You refuse to invent them in the sea or the air.
You stylize or copy once you have seen
their small, agile bodies with your honest eyes.
You love a matter definite and exact,
where the toadstool cannot pitch its camp.
You love the architecture that builds on the absent
and admit the flag simply as a joke.
The steel compass tells its short, elastic verse.
Unknown clouds rise to deny the sphere exists.
The straight line tells of its upward struggle
and the learned crystals sing their geometries.
But also the rose of the garden where you live.
Always the rose, always, our north and south!
Calm and ingathered like an eyeless statue,
not knowing the buried struggle it provokes.
Pure rose, clean of artifice and rough sketches,
opening for us the slender wings of the smile.
(Pinned butterfly that ponders its flight.)
Rose of balance, with no self-inflicted pains.
Always the rose!
Oh Salvador Dali, of the olive-colored voice!
I speak of what your person and your paintings tell me.
I do not praise your halting adolescent brush,
but I sing the steady aim of your arrows.
I sing your fair struggle of Catalan lights,
your love of what might be made clear.
I sing your astronomical and tender heart,
a never-wounded deck of French cards.
I sing your restless longing for the statue,
your fear of the feelings that await you in the street.
I sing the small sea siren who sings to you,
riding her bicycle of corals and conches.
But above all I sing a common thought
that joins us in the dark and golden hours.
The light that blinds our eyes is not art.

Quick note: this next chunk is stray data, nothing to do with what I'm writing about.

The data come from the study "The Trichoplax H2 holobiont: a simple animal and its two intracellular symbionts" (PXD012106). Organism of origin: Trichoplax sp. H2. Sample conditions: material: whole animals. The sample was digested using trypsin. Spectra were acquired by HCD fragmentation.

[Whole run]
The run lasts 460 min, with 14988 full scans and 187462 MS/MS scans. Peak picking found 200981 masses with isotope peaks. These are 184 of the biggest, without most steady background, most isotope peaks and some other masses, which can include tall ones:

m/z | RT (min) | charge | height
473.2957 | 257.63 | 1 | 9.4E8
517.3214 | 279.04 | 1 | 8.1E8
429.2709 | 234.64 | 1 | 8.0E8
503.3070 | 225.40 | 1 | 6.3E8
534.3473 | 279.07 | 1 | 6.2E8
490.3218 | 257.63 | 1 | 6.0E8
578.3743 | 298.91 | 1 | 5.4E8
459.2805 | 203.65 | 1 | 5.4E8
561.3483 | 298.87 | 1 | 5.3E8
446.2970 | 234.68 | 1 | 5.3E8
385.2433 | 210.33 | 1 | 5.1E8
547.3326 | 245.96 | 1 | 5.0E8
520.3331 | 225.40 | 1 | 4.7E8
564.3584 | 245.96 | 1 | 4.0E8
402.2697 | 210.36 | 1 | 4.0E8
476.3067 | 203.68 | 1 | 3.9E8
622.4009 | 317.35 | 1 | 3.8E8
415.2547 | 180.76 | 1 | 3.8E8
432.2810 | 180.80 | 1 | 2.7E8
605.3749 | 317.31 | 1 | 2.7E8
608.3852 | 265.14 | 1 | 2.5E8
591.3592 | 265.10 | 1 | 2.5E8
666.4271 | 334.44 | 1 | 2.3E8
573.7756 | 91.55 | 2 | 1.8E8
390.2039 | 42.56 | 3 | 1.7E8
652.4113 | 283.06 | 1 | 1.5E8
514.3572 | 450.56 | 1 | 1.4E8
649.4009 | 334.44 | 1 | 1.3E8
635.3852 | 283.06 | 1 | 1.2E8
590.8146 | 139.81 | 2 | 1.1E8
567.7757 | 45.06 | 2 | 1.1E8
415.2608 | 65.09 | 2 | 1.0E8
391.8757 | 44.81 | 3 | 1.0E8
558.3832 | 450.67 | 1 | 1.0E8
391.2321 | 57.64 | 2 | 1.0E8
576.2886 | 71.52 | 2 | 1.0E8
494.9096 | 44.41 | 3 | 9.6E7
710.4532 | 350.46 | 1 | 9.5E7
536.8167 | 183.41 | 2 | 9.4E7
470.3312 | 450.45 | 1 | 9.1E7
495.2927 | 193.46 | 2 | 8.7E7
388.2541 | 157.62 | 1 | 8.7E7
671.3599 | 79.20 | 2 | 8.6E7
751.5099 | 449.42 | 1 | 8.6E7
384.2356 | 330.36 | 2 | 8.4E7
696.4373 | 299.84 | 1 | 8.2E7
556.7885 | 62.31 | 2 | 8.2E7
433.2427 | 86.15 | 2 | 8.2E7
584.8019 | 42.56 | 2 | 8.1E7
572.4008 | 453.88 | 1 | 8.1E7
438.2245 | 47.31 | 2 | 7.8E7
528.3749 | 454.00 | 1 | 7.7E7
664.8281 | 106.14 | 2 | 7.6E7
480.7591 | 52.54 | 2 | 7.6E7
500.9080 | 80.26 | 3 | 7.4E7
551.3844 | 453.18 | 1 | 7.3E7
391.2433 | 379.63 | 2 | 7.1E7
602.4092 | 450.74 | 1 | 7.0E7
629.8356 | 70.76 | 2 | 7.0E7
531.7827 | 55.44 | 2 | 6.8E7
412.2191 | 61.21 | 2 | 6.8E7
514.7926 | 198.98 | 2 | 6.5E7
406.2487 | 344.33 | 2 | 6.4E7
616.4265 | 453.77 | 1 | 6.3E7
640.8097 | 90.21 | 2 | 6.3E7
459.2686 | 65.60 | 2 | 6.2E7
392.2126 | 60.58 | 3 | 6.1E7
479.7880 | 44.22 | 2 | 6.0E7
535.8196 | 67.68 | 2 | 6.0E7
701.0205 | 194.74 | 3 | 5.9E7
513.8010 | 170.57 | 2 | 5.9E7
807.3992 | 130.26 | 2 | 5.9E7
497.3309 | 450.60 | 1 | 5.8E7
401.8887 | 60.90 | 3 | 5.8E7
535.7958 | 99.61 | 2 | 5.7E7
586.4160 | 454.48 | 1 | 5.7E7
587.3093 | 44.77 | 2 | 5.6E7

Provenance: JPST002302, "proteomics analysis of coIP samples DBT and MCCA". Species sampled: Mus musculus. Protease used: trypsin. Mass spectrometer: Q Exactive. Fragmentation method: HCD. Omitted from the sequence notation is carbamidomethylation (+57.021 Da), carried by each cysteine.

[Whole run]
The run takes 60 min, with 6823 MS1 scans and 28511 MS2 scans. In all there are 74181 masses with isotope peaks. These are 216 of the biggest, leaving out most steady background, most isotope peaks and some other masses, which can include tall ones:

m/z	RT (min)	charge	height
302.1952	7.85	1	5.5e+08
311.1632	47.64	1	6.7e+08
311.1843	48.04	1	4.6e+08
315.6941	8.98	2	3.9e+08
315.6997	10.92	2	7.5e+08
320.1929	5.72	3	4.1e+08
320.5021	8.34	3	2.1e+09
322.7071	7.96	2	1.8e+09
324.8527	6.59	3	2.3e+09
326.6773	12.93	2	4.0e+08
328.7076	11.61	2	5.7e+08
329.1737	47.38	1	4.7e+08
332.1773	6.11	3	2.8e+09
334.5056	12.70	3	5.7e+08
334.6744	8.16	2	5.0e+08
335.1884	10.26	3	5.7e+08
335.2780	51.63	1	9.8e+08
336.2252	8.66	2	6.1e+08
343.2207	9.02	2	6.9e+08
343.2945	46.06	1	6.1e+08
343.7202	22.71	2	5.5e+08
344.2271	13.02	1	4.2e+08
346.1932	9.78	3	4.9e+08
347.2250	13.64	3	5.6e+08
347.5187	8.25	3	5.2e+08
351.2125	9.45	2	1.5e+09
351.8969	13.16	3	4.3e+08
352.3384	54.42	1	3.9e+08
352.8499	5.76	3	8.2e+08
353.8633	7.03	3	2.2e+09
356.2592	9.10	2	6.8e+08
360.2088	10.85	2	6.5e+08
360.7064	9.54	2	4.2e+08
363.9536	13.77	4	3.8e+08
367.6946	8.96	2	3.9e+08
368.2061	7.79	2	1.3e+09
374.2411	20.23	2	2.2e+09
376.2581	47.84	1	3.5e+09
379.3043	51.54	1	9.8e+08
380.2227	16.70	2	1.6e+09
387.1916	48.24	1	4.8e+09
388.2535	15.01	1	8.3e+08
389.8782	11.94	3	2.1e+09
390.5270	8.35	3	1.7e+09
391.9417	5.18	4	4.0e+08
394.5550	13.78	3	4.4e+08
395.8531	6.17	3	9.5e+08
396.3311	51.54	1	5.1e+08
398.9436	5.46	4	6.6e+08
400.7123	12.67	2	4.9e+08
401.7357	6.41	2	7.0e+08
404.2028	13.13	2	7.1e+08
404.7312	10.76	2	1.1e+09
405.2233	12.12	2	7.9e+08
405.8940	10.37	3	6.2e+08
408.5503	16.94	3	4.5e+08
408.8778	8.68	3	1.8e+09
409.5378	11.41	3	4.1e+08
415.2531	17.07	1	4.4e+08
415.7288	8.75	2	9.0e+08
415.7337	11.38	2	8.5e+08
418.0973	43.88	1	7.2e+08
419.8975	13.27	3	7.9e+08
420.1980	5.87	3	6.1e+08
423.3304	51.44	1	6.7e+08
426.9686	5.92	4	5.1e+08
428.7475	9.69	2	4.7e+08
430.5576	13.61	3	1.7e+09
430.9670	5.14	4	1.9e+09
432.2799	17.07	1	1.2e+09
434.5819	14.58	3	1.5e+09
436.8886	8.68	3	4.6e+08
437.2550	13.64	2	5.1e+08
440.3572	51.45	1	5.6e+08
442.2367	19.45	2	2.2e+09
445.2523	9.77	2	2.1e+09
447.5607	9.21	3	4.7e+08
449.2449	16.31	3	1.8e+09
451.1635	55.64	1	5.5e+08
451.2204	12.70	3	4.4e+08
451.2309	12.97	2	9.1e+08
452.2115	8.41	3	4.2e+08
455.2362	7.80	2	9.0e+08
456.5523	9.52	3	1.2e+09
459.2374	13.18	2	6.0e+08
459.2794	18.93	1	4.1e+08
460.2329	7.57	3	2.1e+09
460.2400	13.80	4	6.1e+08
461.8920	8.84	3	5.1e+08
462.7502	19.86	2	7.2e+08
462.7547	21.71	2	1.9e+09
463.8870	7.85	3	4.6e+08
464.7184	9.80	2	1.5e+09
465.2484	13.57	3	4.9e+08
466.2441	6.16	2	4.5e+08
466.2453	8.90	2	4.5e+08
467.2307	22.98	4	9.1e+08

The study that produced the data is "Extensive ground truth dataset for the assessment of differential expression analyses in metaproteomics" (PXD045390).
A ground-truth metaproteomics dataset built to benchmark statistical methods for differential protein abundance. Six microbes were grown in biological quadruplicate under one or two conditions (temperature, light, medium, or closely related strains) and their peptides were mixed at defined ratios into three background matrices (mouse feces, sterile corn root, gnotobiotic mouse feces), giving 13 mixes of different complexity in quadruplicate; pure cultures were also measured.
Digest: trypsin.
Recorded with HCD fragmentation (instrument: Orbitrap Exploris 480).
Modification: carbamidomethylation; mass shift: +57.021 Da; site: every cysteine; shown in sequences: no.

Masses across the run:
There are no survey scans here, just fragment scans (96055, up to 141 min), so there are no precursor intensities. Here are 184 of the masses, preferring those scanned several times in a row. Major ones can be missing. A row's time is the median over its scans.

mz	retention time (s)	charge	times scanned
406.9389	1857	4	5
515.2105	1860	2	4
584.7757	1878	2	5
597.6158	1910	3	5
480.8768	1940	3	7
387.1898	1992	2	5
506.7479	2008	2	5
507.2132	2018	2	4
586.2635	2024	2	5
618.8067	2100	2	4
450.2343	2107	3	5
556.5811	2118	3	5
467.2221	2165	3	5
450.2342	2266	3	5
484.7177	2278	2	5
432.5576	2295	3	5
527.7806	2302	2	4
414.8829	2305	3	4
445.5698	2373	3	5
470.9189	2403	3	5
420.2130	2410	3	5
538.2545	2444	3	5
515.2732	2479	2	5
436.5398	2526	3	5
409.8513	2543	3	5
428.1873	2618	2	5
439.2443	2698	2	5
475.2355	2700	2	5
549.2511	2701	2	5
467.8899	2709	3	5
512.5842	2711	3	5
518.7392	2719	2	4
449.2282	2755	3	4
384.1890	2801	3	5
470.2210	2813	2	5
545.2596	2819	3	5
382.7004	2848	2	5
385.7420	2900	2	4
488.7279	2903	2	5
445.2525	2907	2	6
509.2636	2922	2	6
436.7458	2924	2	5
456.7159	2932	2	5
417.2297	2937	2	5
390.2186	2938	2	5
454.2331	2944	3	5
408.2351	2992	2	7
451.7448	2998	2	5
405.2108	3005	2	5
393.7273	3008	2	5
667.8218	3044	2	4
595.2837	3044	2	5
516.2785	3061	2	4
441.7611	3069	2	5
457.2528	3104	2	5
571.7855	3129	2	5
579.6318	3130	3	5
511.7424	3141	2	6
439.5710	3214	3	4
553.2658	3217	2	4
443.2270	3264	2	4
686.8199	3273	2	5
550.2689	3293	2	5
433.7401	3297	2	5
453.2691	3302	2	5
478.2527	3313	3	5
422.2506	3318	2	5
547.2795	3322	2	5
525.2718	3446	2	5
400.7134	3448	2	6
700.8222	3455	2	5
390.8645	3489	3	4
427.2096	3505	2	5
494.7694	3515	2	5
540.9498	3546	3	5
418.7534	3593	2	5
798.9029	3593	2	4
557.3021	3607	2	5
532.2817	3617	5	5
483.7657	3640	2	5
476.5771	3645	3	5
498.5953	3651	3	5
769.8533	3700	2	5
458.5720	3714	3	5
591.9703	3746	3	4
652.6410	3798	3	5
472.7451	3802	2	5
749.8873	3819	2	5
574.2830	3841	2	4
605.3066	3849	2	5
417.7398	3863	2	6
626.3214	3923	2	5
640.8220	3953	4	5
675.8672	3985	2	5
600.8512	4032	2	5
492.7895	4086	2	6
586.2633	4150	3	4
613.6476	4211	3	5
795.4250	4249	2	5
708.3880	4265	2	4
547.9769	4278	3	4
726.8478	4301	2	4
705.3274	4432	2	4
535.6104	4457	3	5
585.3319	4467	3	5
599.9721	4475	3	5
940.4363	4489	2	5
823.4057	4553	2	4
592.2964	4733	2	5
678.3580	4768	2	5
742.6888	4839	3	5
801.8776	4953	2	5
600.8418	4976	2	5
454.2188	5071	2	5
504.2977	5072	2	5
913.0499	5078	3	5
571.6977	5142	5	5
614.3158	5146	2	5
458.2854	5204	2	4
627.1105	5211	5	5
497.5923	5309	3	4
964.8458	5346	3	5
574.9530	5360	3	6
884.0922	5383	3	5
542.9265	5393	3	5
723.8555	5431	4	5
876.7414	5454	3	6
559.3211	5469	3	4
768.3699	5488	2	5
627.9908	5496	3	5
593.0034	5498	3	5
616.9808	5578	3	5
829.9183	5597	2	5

Rather it is love, friendship, crossed swords.
Not the picture you patiently trace,
but the breast of Theresa, she of sleepless skin,
the tight-wound curls of Mathilde the ungrateful,
our friendship, painted bright as a game board.
May fingerprints of blood on gold
streak the heart of eternal Catalunya.
May stars like falconless fists shine on you,
while your painting and your life break into flower.
Don’t watch the water clock with its membraned wings
or the hard scythe of the allegory.
Always in the air, dress and undress your brush
before the sea peopled with sailors and ships.
Federico García Lorca
The poem was first published in the original Spanish in April 1926 in the Revista de Occidente; a luxury edition to be published by Emilio Prados was planned for 1927 but never appeared.
‘The Ode constitutes not only a fervent affirmation of Lorca’s friendship with Dalí but an appraisal of contemporary painting as represented in Spain by his friend. Lorca admired in Dali’s work – as in that of his cubist predecessors – its symmetry, objectivity and lack of sentimentality, its flight from both outmoded realism and the “impressionist mist”… The Ode to Salvador Dalí is perhaps the finest paean to friendship ever written in Spanish, and the fact that it appeared in one of the most important journals in Europe filled the painter with pride, as he recalled in 1980. Nor did the poem fail to attract the attention of the critics…’ (Ian Gibson, Federico García Lorca, 1989, p. 159-162).